Citizen of the Month

the writing and photography of Neil Kramer

Tag: Columbia University

My Class Action Suit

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Att:  Class Action Suit Proposed Against Several Prominent Universities by "Citizen of the Month"

This is Nobel Prize time, an exciting time for writers, intellectuals, and peacemakers.  But there is a dark underbelly to all these prizes.   Just as every Hollywood producer wanted to suck up to Scarlett Johansen after "Lost in Translation," universities want to claim every Nobel laureate as their own. 

As reported in the Los Angeles Times by Karen Kaplan:

The University of Chicago lays claim to an astonishing 78 Nobel laureates — the most of any institution in the United States and second in the world only to England’s University of Cambridge.

Renowned physicists Hans Bethe and Werner Heisenberg and economics guru Paul A. Samuelson are all counted among Chicago’s Nobel brethren.

Wait a minute.

Didn’t Bethe spend virtually his entire career at Cornell University? Isn’t Samuelson considered the heart and soul of MIT economics? Did Heisenberg even spend more than a few months in Chicago?

"I think the University of Chicago counts everyone who ever walked through there," said Herbert Kroemer, a UC Santa Barbara professor who shared the Nobel Prize for physics in 2000.

Counting Nobel Prizes is the ultimate academic sport. It is a no-holds-barred exercise in selective memory and fuzzy math.

Universities that normally pride themselves on academic virtues and scholastic precision can find themselves grasping for any plausible thread of affiliation with those anointed by Stockholm.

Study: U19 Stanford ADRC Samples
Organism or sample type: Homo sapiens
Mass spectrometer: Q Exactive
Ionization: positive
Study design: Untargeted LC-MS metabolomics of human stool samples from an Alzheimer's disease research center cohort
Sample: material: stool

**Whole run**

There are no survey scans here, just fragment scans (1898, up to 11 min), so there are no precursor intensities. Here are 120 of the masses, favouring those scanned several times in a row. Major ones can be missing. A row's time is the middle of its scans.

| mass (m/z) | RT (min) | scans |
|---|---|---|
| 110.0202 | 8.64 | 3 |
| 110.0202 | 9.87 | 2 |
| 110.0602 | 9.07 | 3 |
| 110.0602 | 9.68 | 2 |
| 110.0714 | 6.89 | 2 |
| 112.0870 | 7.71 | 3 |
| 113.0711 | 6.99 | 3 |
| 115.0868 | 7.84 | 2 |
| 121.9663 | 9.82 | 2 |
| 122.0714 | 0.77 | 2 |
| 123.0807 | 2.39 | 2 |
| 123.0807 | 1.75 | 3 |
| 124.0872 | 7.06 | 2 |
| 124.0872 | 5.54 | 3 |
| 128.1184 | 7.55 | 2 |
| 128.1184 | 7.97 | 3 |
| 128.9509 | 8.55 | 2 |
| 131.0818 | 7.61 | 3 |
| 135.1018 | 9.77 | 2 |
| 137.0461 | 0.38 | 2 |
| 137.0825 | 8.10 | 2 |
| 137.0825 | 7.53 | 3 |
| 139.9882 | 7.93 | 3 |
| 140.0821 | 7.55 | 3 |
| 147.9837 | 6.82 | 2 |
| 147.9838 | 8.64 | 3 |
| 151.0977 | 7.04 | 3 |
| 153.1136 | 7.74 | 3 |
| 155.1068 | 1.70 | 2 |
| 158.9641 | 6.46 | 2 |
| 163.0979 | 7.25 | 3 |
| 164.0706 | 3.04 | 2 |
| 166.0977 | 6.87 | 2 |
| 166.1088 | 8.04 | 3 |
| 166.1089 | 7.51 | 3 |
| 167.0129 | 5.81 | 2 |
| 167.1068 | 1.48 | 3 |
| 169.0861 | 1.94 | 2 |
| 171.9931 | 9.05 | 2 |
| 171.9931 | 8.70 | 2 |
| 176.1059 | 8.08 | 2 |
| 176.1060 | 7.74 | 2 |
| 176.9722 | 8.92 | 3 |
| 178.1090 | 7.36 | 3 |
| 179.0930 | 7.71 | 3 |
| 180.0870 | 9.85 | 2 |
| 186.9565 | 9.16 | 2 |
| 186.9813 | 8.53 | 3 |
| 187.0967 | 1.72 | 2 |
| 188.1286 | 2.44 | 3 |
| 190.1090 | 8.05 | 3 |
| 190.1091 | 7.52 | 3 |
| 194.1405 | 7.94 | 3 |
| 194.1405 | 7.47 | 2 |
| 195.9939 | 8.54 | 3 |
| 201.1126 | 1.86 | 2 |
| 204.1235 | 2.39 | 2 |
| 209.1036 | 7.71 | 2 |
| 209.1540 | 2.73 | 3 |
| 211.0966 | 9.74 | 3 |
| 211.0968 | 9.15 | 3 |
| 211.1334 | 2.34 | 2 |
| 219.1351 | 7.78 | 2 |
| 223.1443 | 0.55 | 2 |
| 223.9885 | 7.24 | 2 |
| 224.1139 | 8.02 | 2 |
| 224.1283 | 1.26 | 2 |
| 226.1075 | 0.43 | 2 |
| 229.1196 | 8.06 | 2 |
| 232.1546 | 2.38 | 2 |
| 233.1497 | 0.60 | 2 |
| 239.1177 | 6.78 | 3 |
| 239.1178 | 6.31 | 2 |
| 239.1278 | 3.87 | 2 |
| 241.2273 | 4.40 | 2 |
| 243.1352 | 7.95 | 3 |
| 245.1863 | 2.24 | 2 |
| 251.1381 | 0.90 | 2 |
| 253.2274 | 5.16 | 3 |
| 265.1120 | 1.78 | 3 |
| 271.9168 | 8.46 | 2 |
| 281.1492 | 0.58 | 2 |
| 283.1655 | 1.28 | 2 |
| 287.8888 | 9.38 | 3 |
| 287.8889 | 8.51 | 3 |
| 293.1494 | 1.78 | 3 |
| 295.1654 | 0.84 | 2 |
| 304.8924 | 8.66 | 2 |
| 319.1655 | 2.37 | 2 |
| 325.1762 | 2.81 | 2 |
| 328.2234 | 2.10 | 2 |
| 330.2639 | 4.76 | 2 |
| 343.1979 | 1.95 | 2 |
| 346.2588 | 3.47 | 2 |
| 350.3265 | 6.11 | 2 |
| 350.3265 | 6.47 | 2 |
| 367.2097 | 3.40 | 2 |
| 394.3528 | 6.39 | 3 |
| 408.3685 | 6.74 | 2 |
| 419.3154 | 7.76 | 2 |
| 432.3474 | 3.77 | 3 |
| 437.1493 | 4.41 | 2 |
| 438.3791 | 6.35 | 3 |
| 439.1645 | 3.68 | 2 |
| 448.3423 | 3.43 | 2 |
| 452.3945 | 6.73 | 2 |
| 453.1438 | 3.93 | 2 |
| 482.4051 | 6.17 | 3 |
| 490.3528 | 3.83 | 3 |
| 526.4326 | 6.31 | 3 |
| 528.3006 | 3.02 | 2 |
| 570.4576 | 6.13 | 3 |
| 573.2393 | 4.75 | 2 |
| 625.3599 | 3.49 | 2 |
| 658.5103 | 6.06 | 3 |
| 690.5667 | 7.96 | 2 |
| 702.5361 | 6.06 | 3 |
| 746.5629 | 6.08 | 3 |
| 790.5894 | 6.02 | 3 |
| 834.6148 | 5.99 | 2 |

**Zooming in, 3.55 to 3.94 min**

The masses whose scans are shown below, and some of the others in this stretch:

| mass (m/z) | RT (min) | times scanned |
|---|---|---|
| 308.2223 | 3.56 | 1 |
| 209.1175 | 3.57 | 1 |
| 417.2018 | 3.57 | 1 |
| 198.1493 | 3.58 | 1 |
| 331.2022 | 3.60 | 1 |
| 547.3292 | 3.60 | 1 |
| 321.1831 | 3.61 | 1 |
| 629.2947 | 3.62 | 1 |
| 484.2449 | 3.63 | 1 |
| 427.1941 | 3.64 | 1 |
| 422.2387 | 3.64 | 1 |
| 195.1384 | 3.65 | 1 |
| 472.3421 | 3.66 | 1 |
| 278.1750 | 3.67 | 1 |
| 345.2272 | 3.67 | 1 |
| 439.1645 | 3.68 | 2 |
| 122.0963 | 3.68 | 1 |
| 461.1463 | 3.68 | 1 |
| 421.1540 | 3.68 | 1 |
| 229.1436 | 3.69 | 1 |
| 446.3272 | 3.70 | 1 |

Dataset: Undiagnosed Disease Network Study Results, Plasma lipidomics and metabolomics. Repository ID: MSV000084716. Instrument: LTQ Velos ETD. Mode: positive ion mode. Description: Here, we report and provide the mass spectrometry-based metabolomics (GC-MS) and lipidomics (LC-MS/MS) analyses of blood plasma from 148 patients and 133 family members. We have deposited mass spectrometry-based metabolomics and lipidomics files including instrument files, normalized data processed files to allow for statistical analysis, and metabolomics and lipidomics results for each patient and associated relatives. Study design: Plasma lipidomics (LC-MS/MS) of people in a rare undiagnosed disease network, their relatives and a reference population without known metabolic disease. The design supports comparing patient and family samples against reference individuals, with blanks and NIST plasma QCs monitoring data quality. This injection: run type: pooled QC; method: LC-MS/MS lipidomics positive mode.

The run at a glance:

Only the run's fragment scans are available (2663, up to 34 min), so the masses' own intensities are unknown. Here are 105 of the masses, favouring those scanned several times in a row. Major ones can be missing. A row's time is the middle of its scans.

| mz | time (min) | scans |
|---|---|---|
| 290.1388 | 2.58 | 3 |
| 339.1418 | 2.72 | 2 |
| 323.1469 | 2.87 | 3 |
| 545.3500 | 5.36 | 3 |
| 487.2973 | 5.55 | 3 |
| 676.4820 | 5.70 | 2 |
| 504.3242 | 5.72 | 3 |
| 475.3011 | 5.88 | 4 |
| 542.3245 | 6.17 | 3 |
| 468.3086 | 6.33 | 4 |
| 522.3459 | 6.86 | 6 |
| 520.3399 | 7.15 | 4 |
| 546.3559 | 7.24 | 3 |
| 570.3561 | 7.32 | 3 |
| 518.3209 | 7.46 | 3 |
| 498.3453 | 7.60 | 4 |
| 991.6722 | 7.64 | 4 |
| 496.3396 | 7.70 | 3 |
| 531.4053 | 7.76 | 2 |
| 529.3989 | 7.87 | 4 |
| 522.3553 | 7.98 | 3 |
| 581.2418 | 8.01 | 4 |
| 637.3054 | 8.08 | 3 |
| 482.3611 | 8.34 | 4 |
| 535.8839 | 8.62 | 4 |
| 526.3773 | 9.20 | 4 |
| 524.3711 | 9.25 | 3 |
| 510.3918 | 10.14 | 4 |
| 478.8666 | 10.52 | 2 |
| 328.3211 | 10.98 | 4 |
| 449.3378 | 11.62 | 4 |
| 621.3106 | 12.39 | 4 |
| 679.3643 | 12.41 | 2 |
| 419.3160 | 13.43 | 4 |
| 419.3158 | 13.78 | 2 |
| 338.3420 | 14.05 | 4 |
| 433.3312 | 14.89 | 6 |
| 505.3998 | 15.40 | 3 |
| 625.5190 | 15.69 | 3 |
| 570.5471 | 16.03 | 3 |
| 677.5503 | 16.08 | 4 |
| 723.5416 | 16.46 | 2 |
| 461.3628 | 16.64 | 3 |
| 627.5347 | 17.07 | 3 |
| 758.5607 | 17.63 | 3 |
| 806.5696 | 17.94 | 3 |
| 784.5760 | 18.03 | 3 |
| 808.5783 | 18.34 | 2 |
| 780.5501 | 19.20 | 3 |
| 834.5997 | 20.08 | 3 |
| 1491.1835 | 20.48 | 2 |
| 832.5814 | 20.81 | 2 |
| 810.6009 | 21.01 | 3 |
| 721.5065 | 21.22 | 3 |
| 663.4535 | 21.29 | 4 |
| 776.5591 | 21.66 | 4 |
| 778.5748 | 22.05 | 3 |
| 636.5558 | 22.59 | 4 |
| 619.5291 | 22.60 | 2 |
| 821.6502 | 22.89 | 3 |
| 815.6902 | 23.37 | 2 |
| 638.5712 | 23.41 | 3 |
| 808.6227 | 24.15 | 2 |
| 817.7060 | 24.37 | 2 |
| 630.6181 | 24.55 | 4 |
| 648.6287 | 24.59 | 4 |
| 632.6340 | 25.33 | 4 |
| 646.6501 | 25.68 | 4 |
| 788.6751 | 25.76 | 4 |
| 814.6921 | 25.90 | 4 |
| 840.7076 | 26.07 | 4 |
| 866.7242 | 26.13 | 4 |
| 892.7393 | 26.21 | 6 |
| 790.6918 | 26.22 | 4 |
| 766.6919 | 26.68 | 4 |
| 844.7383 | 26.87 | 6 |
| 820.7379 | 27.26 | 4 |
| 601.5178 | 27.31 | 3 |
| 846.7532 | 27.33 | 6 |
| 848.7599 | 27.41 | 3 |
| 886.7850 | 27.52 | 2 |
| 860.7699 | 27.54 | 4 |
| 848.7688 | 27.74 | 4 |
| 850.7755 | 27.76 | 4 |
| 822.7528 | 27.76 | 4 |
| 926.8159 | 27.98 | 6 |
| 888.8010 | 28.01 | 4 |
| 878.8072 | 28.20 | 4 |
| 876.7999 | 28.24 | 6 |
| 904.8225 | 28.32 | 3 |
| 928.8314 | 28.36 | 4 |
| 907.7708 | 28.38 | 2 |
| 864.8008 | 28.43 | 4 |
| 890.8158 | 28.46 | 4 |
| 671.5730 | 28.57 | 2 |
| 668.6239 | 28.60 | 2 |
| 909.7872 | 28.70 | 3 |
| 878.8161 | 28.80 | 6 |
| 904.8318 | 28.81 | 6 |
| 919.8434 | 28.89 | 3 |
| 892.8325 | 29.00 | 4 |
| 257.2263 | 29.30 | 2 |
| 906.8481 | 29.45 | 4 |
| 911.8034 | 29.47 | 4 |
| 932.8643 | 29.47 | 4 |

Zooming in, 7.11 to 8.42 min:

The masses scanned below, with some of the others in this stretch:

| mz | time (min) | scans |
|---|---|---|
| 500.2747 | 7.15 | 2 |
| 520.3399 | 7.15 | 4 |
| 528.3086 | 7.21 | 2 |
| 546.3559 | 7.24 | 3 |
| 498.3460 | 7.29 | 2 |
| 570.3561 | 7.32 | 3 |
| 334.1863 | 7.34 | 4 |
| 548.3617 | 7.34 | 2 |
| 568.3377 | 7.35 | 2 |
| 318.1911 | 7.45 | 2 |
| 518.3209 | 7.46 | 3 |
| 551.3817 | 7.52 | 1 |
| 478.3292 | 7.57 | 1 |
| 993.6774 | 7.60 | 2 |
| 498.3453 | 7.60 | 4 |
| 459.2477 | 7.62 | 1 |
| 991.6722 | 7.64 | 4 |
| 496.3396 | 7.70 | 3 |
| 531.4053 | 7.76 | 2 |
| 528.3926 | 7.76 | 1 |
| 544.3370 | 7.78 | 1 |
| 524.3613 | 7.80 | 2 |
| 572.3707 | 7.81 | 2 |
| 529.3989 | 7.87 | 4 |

When I was a fresh-faced high school student at Jamaica High School staying up all night studying for my SAT, I met with several local college recruiters.  One of them was an alumnus of Columbia University.  As I met with him in his wood-grained law office, he told me why I should attend Columbia College:  the core curriculum of "Great Books," the cultural advantages of Manhattan, the hot freshman women, and most importantly, the 73 Nobel Laureates connected with the university. 

My "age of innocence" was short-lived.  While I was at Columbia, I never had one class with any Nobel Laureates.  Granted I skipped half my classes or wasted my time taking Latin just because Deborah Goldblatt from down the hall was taking it and I thought it would impress her enough to go to bed with me.  But maybe if I had the Nobel laureate professors I was promised, I would have focused more on my studies rather than my "amor" and "cupido" for Deborah Goldblatt. 

For years, I’ve kept my no-Nobel Prize education a secret from everyone I’ve met.  Now, the truth must come out, especially after I have learned that my alma mater considered a Nobel Laureate their own even if he just happened to use their toilet one night.

Luckily, I did take a "Introduction to Law" class at Columbia.  So, I know all about "false-advertising" and "class-action suits."

According to the article: 

Many universities are quick to claim Nobel laureates as their own, even if the laureates’ association with the institution was fleeting.

As of Oct. 9. Different universities often claim the same laureates.  

Here are the universities claiming the largest number of Nobel Prizes:

1. Cambridge University, England: 81

2. University of Chicago: 78

3. Columbia University: 73

4. MIT: 60

5. Oxford University, England: 47

6. Harvard University: 42

7. Caltech: 32

8. Johns Hopkins University: 31

9. Cornell University: 30

10. Princeton: 29

Alumni of these institutions — join me in this legal suit.  Most of us spent from 60-80 thousand dollars for an education based on lies, false promises and blatant misinformation.  We need to demand our MONEY BACK.

Of course, as the prime instigator and lead counsel of this lawsuit, I will retain 80% of all money awarded, as is typical in these class-action suits. 

I may not have had any Nobel laureates for teachers, but I ain’t stupid.

Majoring in Trash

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(via thisisbroken.com)

Ah, youth.  Wasn’t it only yesterday I too was trashing the steps in front of Columbia University’s Low Library after the senior class’s "annual drinkathon."  Now I drink red wine because it can help lower my cholesterol.  How sad. 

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